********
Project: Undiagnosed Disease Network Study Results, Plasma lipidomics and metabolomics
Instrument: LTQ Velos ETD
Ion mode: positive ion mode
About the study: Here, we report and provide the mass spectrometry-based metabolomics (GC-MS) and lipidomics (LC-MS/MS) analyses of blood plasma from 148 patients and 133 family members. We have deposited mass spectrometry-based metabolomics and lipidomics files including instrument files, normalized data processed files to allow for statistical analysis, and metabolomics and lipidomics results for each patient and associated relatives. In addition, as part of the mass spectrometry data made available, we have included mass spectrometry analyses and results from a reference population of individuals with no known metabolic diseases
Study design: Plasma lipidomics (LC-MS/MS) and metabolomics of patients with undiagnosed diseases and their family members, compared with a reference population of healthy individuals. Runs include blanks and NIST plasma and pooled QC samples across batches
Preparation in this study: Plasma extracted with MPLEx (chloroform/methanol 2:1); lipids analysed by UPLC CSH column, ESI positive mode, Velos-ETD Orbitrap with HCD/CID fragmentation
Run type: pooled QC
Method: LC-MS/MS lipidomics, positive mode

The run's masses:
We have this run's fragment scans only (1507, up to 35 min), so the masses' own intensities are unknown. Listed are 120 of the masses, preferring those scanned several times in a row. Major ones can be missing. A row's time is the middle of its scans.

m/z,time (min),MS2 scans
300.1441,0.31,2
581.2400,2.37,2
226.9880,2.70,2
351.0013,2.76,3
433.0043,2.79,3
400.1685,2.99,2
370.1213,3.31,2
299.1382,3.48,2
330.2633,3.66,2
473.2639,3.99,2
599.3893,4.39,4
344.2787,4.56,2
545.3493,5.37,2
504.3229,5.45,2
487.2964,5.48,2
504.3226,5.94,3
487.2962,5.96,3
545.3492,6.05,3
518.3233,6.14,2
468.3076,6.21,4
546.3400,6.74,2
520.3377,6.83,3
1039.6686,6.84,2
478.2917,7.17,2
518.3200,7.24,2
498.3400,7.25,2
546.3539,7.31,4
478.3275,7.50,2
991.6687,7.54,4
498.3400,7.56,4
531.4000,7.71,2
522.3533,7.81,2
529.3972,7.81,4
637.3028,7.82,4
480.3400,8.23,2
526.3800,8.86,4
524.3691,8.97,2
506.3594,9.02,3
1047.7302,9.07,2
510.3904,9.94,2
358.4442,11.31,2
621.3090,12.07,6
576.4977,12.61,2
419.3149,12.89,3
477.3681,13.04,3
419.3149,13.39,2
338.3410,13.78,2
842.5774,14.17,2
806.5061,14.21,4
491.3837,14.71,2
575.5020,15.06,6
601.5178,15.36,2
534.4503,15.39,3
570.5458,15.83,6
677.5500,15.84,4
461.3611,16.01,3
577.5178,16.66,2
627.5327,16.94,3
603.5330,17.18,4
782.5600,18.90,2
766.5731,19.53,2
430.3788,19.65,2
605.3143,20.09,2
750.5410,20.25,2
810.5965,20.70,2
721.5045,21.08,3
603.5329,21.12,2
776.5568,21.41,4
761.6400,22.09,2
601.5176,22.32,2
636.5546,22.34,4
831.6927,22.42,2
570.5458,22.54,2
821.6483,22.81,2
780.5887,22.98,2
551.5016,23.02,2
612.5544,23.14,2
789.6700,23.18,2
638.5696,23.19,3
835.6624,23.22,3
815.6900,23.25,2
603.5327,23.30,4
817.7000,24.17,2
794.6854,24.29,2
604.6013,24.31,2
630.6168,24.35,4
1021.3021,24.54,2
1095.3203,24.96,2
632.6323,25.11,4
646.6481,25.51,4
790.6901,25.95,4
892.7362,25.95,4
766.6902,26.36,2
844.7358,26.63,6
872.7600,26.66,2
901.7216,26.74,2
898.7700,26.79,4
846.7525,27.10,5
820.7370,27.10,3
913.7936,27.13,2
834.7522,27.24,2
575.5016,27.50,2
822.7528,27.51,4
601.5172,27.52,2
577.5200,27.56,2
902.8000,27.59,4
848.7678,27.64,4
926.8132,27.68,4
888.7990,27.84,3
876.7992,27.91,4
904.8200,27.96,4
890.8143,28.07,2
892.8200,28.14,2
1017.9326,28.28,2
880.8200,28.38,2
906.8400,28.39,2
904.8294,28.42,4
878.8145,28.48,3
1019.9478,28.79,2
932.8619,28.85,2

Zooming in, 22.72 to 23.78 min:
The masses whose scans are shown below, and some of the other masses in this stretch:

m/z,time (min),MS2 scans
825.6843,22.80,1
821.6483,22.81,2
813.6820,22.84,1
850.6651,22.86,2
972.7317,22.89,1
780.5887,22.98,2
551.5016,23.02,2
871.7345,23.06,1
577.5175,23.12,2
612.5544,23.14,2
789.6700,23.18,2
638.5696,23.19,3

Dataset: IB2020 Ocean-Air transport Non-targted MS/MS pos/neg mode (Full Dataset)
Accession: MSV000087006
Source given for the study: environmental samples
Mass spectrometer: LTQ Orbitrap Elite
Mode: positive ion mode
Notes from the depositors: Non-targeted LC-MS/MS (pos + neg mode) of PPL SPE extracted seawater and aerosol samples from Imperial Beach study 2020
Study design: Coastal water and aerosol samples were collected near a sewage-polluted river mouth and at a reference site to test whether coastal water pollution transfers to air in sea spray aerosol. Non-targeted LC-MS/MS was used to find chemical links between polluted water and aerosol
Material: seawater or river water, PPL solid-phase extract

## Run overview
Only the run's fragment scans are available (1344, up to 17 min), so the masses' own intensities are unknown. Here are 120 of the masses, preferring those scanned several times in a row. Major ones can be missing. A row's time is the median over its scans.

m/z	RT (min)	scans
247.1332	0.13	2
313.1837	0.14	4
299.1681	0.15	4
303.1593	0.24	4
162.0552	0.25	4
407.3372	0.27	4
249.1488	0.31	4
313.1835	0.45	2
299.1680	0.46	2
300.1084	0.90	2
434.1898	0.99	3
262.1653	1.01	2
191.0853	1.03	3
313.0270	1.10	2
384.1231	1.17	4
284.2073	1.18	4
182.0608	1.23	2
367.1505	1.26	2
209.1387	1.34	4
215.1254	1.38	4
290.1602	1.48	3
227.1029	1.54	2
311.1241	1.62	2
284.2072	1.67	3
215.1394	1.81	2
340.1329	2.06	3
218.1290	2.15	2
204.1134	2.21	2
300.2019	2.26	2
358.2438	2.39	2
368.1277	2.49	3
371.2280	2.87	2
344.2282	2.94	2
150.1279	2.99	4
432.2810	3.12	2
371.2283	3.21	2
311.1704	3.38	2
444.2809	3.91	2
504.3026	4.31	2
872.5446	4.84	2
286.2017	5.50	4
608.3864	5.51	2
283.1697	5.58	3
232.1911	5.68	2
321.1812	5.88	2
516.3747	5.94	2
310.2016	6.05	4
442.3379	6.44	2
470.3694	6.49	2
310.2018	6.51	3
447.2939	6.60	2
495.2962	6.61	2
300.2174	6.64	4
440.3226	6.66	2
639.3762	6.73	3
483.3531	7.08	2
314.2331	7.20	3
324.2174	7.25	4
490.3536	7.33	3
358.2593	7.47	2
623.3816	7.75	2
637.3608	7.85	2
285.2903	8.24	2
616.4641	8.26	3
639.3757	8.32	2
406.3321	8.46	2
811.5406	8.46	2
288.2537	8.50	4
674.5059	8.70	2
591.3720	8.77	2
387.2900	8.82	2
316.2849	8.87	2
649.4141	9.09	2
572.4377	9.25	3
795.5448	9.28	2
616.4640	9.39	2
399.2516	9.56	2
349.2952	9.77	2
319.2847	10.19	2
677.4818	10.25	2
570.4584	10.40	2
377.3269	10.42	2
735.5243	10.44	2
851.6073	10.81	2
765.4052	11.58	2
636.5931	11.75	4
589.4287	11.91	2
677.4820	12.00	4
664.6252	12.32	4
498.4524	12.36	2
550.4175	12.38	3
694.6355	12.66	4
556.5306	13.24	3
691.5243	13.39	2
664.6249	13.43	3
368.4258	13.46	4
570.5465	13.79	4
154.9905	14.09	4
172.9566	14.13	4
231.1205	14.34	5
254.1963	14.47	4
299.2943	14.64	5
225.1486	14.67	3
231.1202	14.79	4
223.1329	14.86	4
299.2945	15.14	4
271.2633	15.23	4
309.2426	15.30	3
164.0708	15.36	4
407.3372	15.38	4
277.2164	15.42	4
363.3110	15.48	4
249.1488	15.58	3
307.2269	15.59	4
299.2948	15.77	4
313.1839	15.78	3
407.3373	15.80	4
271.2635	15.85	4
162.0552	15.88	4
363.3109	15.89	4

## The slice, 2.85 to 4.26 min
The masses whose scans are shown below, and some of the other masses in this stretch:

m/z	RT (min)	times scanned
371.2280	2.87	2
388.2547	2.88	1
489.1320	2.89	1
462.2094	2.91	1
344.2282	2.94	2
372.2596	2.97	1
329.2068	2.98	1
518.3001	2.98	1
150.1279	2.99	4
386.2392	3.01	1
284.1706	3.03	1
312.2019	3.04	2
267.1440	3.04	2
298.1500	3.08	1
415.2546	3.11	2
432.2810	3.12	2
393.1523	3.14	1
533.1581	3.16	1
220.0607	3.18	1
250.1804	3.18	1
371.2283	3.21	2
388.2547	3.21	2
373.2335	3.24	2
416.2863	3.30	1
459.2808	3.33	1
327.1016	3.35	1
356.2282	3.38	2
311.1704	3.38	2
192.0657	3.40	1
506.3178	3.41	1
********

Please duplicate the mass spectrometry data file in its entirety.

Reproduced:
Project: Undiagnosed Disease Network Study Results, Plasma lipidomics and metabolomics
Instrument: LTQ Velos ETD
Ion mode: positive ion mode
About the study: Here, we report and provide the mass spectrometry-based metabolomics (GC-MS) and lipidomics (LC-MS/MS) analyses of blood plasma from 148 patients and 133 family members. We have deposited mass spectrometry-based metabolomics and lipidomics files including instrument files, normalized data processed files to allow for statistical analysis, and metabolomics and lipidomics results for each patient and associated relatives. In addition, as part of the mass spectrometry data made available, we have included mass spectrometry analyses and results from a reference population of individuals with no known metabolic diseases
Study design: Plasma lipidomics (LC-MS/MS) and metabolomics of patients with undiagnosed diseases and their family members, compared with a reference population of healthy individuals. Runs include blanks and NIST plasma and pooled QC samples across batches
Preparation in this study: Plasma extracted with MPLEx (chloroform/methanol 2:1); lipids analysed by UPLC CSH column, ESI positive mode, Velos-ETD Orbitrap with HCD/CID fragmentation
Run type: pooled QC
Method: LC-MS/MS lipidomics, positive mode

The run's masses:
We have this run's fragment scans only (1507, up to 35 min), so the masses' own intensities are unknown. Listed are 120 of the masses, preferring those scanned several times in a row. Major ones can be missing. A row's time is the middle of its scans.

m/z,time (min),MS2 scans
300.1441,0.31,2
581.2400,2.37,2
226.9880,2.70,2
351.0013,2.76,3
433.0043,2.79,3
400.1685,2.99,2
370.1213,3.31,2
299.1382,3.48,2
330.2633,3.66,2
473.2639,3.99,2
599.3893,4.39,4
344.2787,4.56,2
545.3493,5.37,2
504.3229,5.45,2
487.2964,5.48,2
504.3226,5.94,3
487.2962,5.96,3
545.3492,6.05,3
518.3233,6.14,2
468.3076,6.21,4
546.3400,6.74,2
520.3377,6.83,3
1039.6686,6.84,2
478.2917,7.17,2
518.3200,7.24,2
498.3400,7.25,2
546.3539,7.31,4
478.3275,7.50,2
991.6687,7.54,4
498.3400,7.56,4
531.4000,7.71,2
522.3533,7.81,2
529.3972,7.81,4
637.3028,7.82,4
480.3400,8.23,2
526.3800,8.86,4
524.3691,8.97,2
506.3594,9.02,3
1047.7302,9.07,2
510.3904,9.94,2
358.4442,11.31,2
621.3090,12.07,6
576.4977,12.61,2
419.3149,12.89,3
477.3681,13.04,3
419.3149,13.39,2
338.3410,13.78,2
842.5774,14.17,2
806.5061,14.21,4
491.3837,14.71,2
575.5020,15.06,6
601.5178,15.36,2
534.4503,15.39,3
570.5458,15.83,6
677.5500,15.84,4
461.3611,16.01,3
577.5178,16.66,2
627.5327,16.94,3
603.5330,17.18,4
782.5600,18.90,2
766.5731,19.53,2
430.3788,19.65,2
605.3143,20.09,2
750.5410,20.25,2
810.5965,20.70,2
721.5045,21.08,3
603.5329,21.12,2
776.5568,21.41,4
761.6400,22.09,2
601.5176,22.32,2
636.5546,22.34,4
831.6927,22.42,2
570.5458,22.54,2
821.6483,22.81,2
780.5887,22.98,2
551.5016,23.02,2
612.5544,23.14,2
789.6700,23.18,2
638.5696,23.19,3
835.6624,23.22,3
815.6900,23.25,2
603.5327,23.30,4
817.7000,24.17,2
794.6854,24.29,2
604.6013,24.31,2
630.6168,24.35,4
1021.3021,24.54,2
1095.3203,24.96,2
632.6323,25.11,4
646.6481,25.51,4
790.6901,25.95,4
892.7362,25.95,4
766.6902,26.36,2
844.7358,26.63,6
872.7600,26.66,2
901.7216,26.74,2
898.7700,26.79,4
846.7525,27.10,5
820.7370,27.10,3
913.7936,27.13,2
834.7522,27.24,2
575.5016,27.50,2
822.7528,27.51,4
601.5172,27.52,2
577.5200,27.56,2
902.8000,27.59,4
848.7678,27.64,4
926.8132,27.68,4
888.7990,27.84,3
876.7992,27.91,4
904.8200,27.96,4
890.8143,28.07,2
892.8200,28.14,2
1017.9326,28.28,2
880.8200,28.38,2
906.8400,28.39,2
904.8294,28.42,4
878.8145,28.48,3
1019.9478,28.79,2
932.8619,28.85,2

Zooming in, 22.72 to 23.78 min:
The masses whose scans are shown below, and some of the other masses in this stretch:

m/z,time (min),MS2 scans
825.6843,22.80,1
821.6483,22.81,2
813.6820,22.84,1
850.6651,22.86,2
972.7317,22.89,1
780.5887,22.98,2
551.5016,23.02,2
871.7345,23.06,1
577.5175,23.12,2
612.5544,23.14,2
789.6700,23.18,2
638.5696,23.19,3

Dataset: IB2020 Ocean-Air transport Non-targted MS/MS pos/neg mode (Full Dataset)
Accession: MSV000087006
Source given for the study: environmental samples
Mass spectrometer: LTQ Orbitrap Elite
Mode: positive ion mode
Notes from the depositors: Non-targeted LC-MS/MS (pos + neg mode) of PPL SPE extracted seawater and aerosol samples from Imperial Beach study 2020
Study design: Coastal water and aerosol samples were collected near a sewage-polluted river mouth and at a reference site to test whether coastal water pollution transfers to air in sea spray aerosol. Non-targeted LC-MS/MS was used to find chemical links between polluted water and aerosol
Material: seawater or river water, PPL solid-phase extract

## Run overview
Only the run's fragment scans are available (1344, up to 17 min), so the masses' own intensities are unknown. Here are 120 of the masses, preferring those scanned several times in a row. Major ones can be missing. A row's time is the median over its scans.

m/z	RT (min)	scans
247.1332	0.13	2
313.1837	0.14	4
299.1681	0.15	4
303.1593	0.24	4
162.0552	0.25	4
407.3372	0.27	4
249.1488	0.31	4
313.1835	0.45	2
299.1680	0.46	2
300.1084	0.90	2
434.1898	0.99	3
262.1653	1.01	2
191.0853	1.03	3
313.0270	1.10	2
384.1231	1.17	4
284.2073	1.18	4
182.0608	1.23	2
367.1505	1.26	2
209.1387	1.34	4
215.1254	1.38	4
290.1602	1.48	3
227.1029	1.54	2
311.1241	1.62	2
284.2072	1.67	3
215.1394	1.81	2
340.1329	2.06	3
218.1290	2.15	2
204.1134	2.21	2
300.2019	2.26	2
358.2438	2.39	2
368.1277	2.49	3
371.2280	2.87	2
344.2282	2.94	2
150.1279	2.99	4
432.2810	3.12	2
371.2283	3.21	2
311.1704	3.38	2
444.2809	3.91	2
504.3026	4.31	2
872.5446	4.84	2
286.2017	5.50	4
608.3864	5.51	2
283.1697	5.58	3
232.1911	5.68	2
321.1812	5.88	2
516.3747	5.94	2
310.2016	6.05	4
442.3379	6.44	2
470.3694	6.49	2
310.2018	6.51	3
447.2939	6.60	2
495.2962	6.61	2
300.2174	6.64	4
440.3226	6.66	2
639.3762	6.73	3
483.3531	7.08	2
314.2331	7.20	3
324.2174	7.25	4
490.3536	7.33	3
358.2593	7.47	2
623.3816	7.75	2
637.3608	7.85	2
285.2903	8.24	2
616.4641	8.26	3
639.3757	8.32	2
406.3321	8.46	2
811.5406	8.46	2
288.2537	8.50	4
674.5059	8.70	2
591.3720	8.77	2
387.2900	8.82	2
316.2849	8.87	2
649.4141	9.09	2
572.4377	9.25	3
795.5448	9.28	2
616.4640	9.39	2
399.2516	9.56	2
349.2952	9.77	2
319.2847	10.19	2
677.4818	10.25	2
570.4584	10.40	2
377.3269	10.42	2
735.5243	10.44	2
851.6073	10.81	2
765.4052	11.58	2
636.5931	11.75	4
589.4287	11.91	2
677.4820	12.00	4
664.6252	12.32	4
498.4524	12.36	2
550.4175	12.38	3
694.6355	12.66	4
556.5306	13.24	3
691.5243	13.39	2
664.6249	13.43	3
368.4258	13.46	4
570.5465	13.79	4
154.9905	14.09	4
172.9566	14.13	4
231.1205	14.34	5
254.1963	14.47	4
299.2943	14.64	5
225.1486	14.67	3
231.1202	14.79	4
223.1329	14.86	4
299.2945	15.14	4
271.2633	15.23	4
309.2426	15.30	3
164.0708	15.36	4
407.3372	15.38	4
277.2164	15.42	4
363.3110	15.48	4
249.1488	15.58	3
307.2269	15.59	4
299.2948	15.77	4
313.1839	15.78	3
407.3373	15.80	4
271.2635	15.85	4
162.0552	15.88	4
363.3109	15.89	4

## The slice, 2.85 to 4.26 min
The masses whose scans are shown below, and some of the other masses in this stretch:

m/z	RT (min)	times scanned
371.2280	2.87	2
388.2547	2.88	1
489.1320	2.89	1
462.2094	2.91	1
344.2282	2.94	2
372.2596	2.97	1
329.2068	2.98	1
518.3001	2.98	1
150.1279	2.99	4
386.2392	3.01	1
284.1706	3.03	1
312.2019	3.04	2
267.1440	3.04	2
298.1500	3.08	1
415.2546	3.11	2
432.2810	3.12	2
393.1523	3.14	1
533.1581	3.16	1
220.0607	3.18	1
250.1804	3.18	1
371.2283	3.21	2
388.2547	3.21	2
373.2335	3.24	2
416.2863	3.30	1
459.2808	3.33	1
327.1016	3.35	1
356.2282	3.38	2
311.1704	3.38	2
192.0657	3.40	1
506.3178	3.41	1